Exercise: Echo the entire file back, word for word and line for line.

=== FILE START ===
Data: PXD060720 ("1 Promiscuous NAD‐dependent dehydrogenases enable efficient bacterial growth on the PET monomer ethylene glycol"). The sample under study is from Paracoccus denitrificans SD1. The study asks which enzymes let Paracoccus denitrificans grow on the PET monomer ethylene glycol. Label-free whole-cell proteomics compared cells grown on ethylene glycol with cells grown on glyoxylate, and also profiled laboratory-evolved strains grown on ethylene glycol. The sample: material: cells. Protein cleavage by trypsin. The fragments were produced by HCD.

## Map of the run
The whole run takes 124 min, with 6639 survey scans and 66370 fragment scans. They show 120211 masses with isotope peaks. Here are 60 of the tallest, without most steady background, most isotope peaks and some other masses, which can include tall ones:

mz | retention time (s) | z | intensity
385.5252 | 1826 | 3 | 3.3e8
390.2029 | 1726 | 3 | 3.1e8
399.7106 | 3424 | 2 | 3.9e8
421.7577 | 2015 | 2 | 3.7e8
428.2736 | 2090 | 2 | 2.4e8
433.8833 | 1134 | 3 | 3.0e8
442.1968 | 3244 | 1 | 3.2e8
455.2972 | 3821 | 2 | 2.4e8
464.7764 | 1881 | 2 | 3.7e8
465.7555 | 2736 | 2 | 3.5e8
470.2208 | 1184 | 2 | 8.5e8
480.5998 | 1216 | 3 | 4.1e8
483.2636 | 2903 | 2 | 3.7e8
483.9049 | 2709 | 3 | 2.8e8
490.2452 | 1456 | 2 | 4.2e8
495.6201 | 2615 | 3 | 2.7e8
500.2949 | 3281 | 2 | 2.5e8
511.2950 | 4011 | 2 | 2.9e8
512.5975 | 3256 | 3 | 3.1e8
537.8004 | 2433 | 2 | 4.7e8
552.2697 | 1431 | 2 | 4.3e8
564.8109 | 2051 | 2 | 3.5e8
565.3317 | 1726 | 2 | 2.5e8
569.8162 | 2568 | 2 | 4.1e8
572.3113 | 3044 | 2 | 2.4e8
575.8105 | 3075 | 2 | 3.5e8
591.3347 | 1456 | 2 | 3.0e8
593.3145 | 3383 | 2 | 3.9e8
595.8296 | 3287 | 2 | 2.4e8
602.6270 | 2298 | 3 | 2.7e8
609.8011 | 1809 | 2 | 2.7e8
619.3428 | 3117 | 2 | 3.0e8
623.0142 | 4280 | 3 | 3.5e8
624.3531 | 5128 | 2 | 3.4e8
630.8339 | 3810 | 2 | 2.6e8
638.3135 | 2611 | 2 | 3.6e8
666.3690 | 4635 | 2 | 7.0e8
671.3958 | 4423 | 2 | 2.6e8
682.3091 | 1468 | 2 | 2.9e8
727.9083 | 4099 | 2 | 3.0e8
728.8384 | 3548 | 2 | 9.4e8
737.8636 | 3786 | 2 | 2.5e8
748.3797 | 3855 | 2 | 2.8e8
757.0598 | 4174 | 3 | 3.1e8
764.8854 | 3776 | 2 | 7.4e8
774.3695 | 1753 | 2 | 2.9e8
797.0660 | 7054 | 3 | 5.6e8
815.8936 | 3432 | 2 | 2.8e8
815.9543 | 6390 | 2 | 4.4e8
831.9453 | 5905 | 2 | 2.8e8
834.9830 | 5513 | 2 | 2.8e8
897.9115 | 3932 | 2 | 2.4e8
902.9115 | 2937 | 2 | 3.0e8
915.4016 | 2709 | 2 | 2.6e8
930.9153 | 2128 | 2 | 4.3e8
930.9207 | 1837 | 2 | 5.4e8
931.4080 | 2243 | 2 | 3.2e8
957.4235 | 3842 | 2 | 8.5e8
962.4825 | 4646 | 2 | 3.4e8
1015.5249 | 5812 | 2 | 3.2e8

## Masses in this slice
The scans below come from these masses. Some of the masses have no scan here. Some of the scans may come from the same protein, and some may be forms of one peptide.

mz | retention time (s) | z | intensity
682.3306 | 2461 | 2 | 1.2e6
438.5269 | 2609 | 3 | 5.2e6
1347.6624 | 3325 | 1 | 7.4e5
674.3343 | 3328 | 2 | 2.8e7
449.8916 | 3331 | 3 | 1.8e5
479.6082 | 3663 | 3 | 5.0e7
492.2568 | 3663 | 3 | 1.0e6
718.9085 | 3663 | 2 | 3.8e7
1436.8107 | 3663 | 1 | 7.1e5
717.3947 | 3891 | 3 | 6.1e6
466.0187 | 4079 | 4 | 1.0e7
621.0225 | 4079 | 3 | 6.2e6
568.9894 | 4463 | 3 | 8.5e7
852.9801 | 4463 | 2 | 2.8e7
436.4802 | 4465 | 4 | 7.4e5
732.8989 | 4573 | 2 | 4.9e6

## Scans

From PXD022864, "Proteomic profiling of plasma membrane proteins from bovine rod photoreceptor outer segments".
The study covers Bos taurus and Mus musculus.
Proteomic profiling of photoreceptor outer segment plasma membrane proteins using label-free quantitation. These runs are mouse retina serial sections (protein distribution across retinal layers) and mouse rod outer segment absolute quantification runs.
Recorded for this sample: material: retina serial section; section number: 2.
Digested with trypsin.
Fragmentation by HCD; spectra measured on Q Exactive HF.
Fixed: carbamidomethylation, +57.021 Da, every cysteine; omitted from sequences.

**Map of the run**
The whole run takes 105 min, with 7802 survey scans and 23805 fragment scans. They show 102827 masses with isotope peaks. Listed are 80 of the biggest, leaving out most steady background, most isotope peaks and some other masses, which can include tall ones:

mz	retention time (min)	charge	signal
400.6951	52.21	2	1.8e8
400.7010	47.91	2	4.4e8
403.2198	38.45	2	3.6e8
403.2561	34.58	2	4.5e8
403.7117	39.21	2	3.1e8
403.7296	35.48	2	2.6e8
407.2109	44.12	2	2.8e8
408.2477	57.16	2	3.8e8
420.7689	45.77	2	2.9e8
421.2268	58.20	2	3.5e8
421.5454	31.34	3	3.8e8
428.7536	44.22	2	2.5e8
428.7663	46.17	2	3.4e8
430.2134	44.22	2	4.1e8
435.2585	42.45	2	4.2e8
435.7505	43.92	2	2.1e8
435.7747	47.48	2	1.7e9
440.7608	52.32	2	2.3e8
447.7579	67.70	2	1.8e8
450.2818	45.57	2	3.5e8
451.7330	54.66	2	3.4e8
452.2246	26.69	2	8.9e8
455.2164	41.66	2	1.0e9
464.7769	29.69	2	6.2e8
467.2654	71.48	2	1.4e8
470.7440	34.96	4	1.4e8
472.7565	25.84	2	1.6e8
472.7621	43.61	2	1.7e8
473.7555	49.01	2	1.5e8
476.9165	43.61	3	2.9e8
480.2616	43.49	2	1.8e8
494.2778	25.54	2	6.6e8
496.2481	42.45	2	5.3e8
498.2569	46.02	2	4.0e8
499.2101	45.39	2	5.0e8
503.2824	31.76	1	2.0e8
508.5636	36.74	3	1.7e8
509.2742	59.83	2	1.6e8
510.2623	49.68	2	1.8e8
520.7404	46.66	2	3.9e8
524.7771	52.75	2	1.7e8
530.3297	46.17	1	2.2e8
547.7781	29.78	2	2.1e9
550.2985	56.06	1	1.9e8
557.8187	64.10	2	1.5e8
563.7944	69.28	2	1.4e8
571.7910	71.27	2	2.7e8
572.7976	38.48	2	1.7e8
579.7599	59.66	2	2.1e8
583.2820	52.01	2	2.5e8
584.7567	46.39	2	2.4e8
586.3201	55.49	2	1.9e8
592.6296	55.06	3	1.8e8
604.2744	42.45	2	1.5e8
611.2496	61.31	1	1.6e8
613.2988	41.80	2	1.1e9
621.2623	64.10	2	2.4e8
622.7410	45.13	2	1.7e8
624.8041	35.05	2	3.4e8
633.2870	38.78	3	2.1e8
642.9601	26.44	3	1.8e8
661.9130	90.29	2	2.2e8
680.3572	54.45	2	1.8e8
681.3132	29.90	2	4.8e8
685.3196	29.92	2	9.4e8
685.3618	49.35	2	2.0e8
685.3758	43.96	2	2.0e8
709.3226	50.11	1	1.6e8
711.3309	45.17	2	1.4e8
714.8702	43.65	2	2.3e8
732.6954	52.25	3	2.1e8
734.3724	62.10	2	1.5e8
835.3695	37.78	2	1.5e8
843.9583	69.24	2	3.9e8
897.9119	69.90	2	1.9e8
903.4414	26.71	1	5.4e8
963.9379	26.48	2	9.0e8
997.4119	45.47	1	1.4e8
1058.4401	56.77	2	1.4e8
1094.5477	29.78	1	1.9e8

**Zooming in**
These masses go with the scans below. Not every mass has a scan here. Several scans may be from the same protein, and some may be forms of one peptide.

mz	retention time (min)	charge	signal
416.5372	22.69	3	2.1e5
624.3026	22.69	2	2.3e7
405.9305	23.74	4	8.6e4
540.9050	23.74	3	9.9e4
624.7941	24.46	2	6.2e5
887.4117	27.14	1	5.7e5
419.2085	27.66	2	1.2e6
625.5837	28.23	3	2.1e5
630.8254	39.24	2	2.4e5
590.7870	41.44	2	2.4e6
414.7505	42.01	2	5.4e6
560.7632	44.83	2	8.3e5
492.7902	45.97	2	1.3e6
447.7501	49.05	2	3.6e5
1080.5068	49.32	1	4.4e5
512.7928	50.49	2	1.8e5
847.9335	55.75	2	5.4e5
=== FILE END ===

Data: PXD060720 ("1 Promiscuous NAD‐dependent dehydrogenases enable efficient bacterial growth on the PET monomer ethylene glycol"). The sample under study is from Paracoccus denitrificans SD1. The study asks which enzymes let Paracoccus denitrificans grow on the PET monomer ethylene glycol. Label-free whole-cell proteomics compared cells grown on ethylene glycol with cells grown on glyoxylate, and also profiled laboratory-evolved strains grown on ethylene glycol. The sample: material: cells. Protein cleavage by trypsin. The fragments were produced by HCD.

## Map of the run
The whole run takes 124 min, with 6639 survey scans and 66370 fragment scans. They show 120211 masses with isotope peaks. Here are 60 of the tallest, without most steady background, most isotope peaks and some other masses, which can include tall ones:

mz | retention time (s) | z | intensity
385.5252 | 1826 | 3 | 3.3e8
390.2029 | 1726 | 3 | 3.1e8
399.7106 | 3424 | 2 | 3.9e8
421.7577 | 2015 | 2 | 3.7e8
428.2736 | 2090 | 2 | 2.4e8
433.8833 | 1134 | 3 | 3.0e8
442.1968 | 3244 | 1 | 3.2e8
455.2972 | 3821 | 2 | 2.4e8
464.7764 | 1881 | 2 | 3.7e8
465.7555 | 2736 | 2 | 3.5e8
470.2208 | 1184 | 2 | 8.5e8
480.5998 | 1216 | 3 | 4.1e8
483.2636 | 2903 | 2 | 3.7e8
483.9049 | 2709 | 3 | 2.8e8
490.2452 | 1456 | 2 | 4.2e8
495.6201 | 2615 | 3 | 2.7e8
500.2949 | 3281 | 2 | 2.5e8
511.2950 | 4011 | 2 | 2.9e8
512.5975 | 3256 | 3 | 3.1e8
537.8004 | 2433 | 2 | 4.7e8
552.2697 | 1431 | 2 | 4.3e8
564.8109 | 2051 | 2 | 3.5e8
565.3317 | 1726 | 2 | 2.5e8
569.8162 | 2568 | 2 | 4.1e8
572.3113 | 3044 | 2 | 2.4e8
575.8105 | 3075 | 2 | 3.5e8
591.3347 | 1456 | 2 | 3.0e8
593.3145 | 3383 | 2 | 3.9e8
595.8296 | 3287 | 2 | 2.4e8
602.6270 | 2298 | 3 | 2.7e8
609.8011 | 1809 | 2 | 2.7e8
619.3428 | 3117 | 2 | 3.0e8
623.0142 | 4280 | 3 | 3.5e8
624.3531 | 5128 | 2 | 3.4e8
630.8339 | 3810 | 2 | 2.6e8
638.3135 | 2611 | 2 | 3.6e8
666.3690 | 4635 | 2 | 7.0e8
671.3958 | 4423 | 2 | 2.6e8
682.3091 | 1468 | 2 | 2.9e8
727.9083 | 4099 | 2 | 3.0e8
728.8384 | 3548 | 2 | 9.4e8
737.8636 | 3786 | 2 | 2.5e8
748.3797 | 3855 | 2 | 2.8e8
757.0598 | 4174 | 3 | 3.1e8
764.8854 | 3776 | 2 | 7.4e8
774.3695 | 1753 | 2 | 2.9e8
797.0660 | 7054 | 3 | 5.6e8
815.8936 | 3432 | 2 | 2.8e8
815.9543 | 6390 | 2 | 4.4e8
831.9453 | 5905 | 2 | 2.8e8
834.9830 | 5513 | 2 | 2.8e8
897.9115 | 3932 | 2 | 2.4e8
902.9115 | 2937 | 2 | 3.0e8
915.4016 | 2709 | 2 | 2.6e8
930.9153 | 2128 | 2 | 4.3e8
930.9207 | 1837 | 2 | 5.4e8
931.4080 | 2243 | 2 | 3.2e8
957.4235 | 3842 | 2 | 8.5e8
962.4825 | 4646 | 2 | 3.4e8
1015.5249 | 5812 | 2 | 3.2e8

## Masses in this slice
The scans below come from these masses. Some of the masses have no scan here. Some of the scans may come from the same protein, and some may be forms of one peptide.

mz | retention time (s) | z | intensity
682.3306 | 2461 | 2 | 1.2e6
438.5269 | 2609 | 3 | 5.2e6
1347.6624 | 3325 | 1 | 7.4e5
674.3343 | 3328 | 2 | 2.8e7
449.8916 | 3331 | 3 | 1.8e5
479.6082 | 3663 | 3 | 5.0e7
492.2568 | 3663 | 3 | 1.0e6
718.9085 | 3663 | 2 | 3.8e7
1436.8107 | 3663 | 1 | 7.1e5
717.3947 | 3891 | 3 | 6.1e6
466.0187 | 4079 | 4 | 1.0e7
621.0225 | 4079 | 3 | 6.2e6
568.9894 | 4463 | 3 | 8.5e7
852.9801 | 4463 | 2 | 2.8e7
436.4802 | 4465 | 4 | 7.4e5
732.8989 | 4573 | 2 | 4.9e6

## Scans

From PXD022864, "Proteomic profiling of plasma membrane proteins from bovine rod photoreceptor outer segments".
The study covers Bos taurus and Mus musculus.
Proteomic profiling of photoreceptor outer segment plasma membrane proteins using label-free quantitation. These runs are mouse retina serial sections (protein distribution across retinal layers) and mouse rod outer segment absolute quantification runs.
Recorded for this sample: material: retina serial section; section number: 2.
Digested with trypsin.
Fragmentation by HCD; spectra measured on Q Exactive HF.
Fixed: carbamidomethylation, +57.021 Da, every cysteine; omitted from sequences.

**Map of the run**
The whole run takes 105 min, with 7802 survey scans and 23805 fragment scans. They show 102827 masses with isotope peaks. Listed are 80 of the biggest, leaving out most steady background, most isotope peaks and some other masses, which can include tall ones:

mz	retention time (min)	charge	signal
400.6951	52.21	2	1.8e8
400.7010	47.91	2	4.4e8
403.2198	38.45	2	3.6e8
403.2561	34.58	2	4.5e8
403.7117	39.21	2	3.1e8
403.7296	35.48	2	2.6e8
407.2109	44.12	2	2.8e8
408.2477	57.16	2	3.8e8
420.7689	45.77	2	2.9e8
421.2268	58.20	2	3.5e8
421.5454	31.34	3	3.8e8
428.7536	44.22	2	2.5e8
428.7663	46.17	2	3.4e8
430.2134	44.22	2	4.1e8
435.2585	42.45	2	4.2e8
435.7505	43.92	2	2.1e8
435.7747	47.48	2	1.7e9
440.7608	52.32	2	2.3e8
447.7579	67.70	2	1.8e8
450.2818	45.57	2	3.5e8
451.7330	54.66	2	3.4e8
452.2246	26.69	2	8.9e8
455.2164	41.66	2	1.0e9
464.7769	29.69	2	6.2e8
467.2654	71.48	2	1.4e8
470.7440	34.96	4	1.4e8
472.7565	25.84	2	1.6e8
472.7621	43.61	2	1.7e8
473.7555	49.01	2	1.5e8
476.9165	43.61	3	2.9e8
480.2616	43.49	2	1.8e8
494.2778	25.54	2	6.6e8
496.2481	42.45	2	5.3e8
498.2569	46.02	2	4.0e8
499.2101	45.39	2	5.0e8
503.2824	31.76	1	2.0e8
508.5636	36.74	3	1.7e8
509.2742	59.83	2	1.6e8
510.2623	49.68	2	1.8e8
520.7404	46.66	2	3.9e8
524.7771	52.75	2	1.7e8
530.3297	46.17	1	2.2e8
547.7781	29.78	2	2.1e9
550.2985	56.06	1	1.9e8
557.8187	64.10	2	1.5e8
563.7944	69.28	2	1.4e8
571.7910	71.27	2	2.7e8
572.7976	38.48	2	1.7e8
579.7599	59.66	2	2.1e8
583.2820	52.01	2	2.5e8
584.7567	46.39	2	2.4e8
586.3201	55.49	2	1.9e8
592.6296	55.06	3	1.8e8
604.2744	42.45	2	1.5e8
611.2496	61.31	1	1.6e8
613.2988	41.80	2	1.1e9
621.2623	64.10	2	2.4e8
622.7410	45.13	2	1.7e8
624.8041	35.05	2	3.4e8
633.2870	38.78	3	2.1e8
642.9601	26.44	3	1.8e8
661.9130	90.29	2	2.2e8
680.3572	54.45	2	1.8e8
681.3132	29.90	2	4.8e8
685.3196	29.92	2	9.4e8
685.3618	49.35	2	2.0e8
685.3758	43.96	2	2.0e8
709.3226	50.11	1	1.6e8
711.3309	45.17	2	1.4e8
714.8702	43.65	2	2.3e8
732.6954	52.25	3	2.1e8
734.3724	62.10	2	1.5e8
835.3695	37.78	2	1.5e8
843.9583	69.24	2	3.9e8
897.9119	69.90	2	1.9e8
903.4414	26.71	1	5.4e8
963.9379	26.48	2	9.0e8
997.4119	45.47	1	1.4e8
1058.4401	56.77	2	1.4e8
1094.5477	29.78	1	1.9e8

**Zooming in**
These masses go with the scans below. Not every mass has a scan here. Several scans may be from the same protein, and some may be forms of one peptide.

mz	retention time (min)	charge	signal
416.5372	22.69	3	2.1e5
624.3026	22.69	2	2.3e7
405.9305	23.74	4	8.6e4
540.9050	23.74	3	9.9e4
624.7941	24.46	2	6.2e5
887.4117	27.14	1	5.7e5
419.2085	27.66	2	1.2e6
625.5837	28.23	3	2.1e5
630.8254	39.24	2	2.4e5
590.7870	41.44	2	2.4e6
414.7505	42.01	2	5.4e6
560.7632	44.83	2	8.3e5
492.7902	45.97	2	1.3e6
447.7501	49.05	2	3.6e5
1080.5068	49.32	1	4.4e5
512.7928	50.49	2	1.8e5
847.9335	55.75	2	5.4e5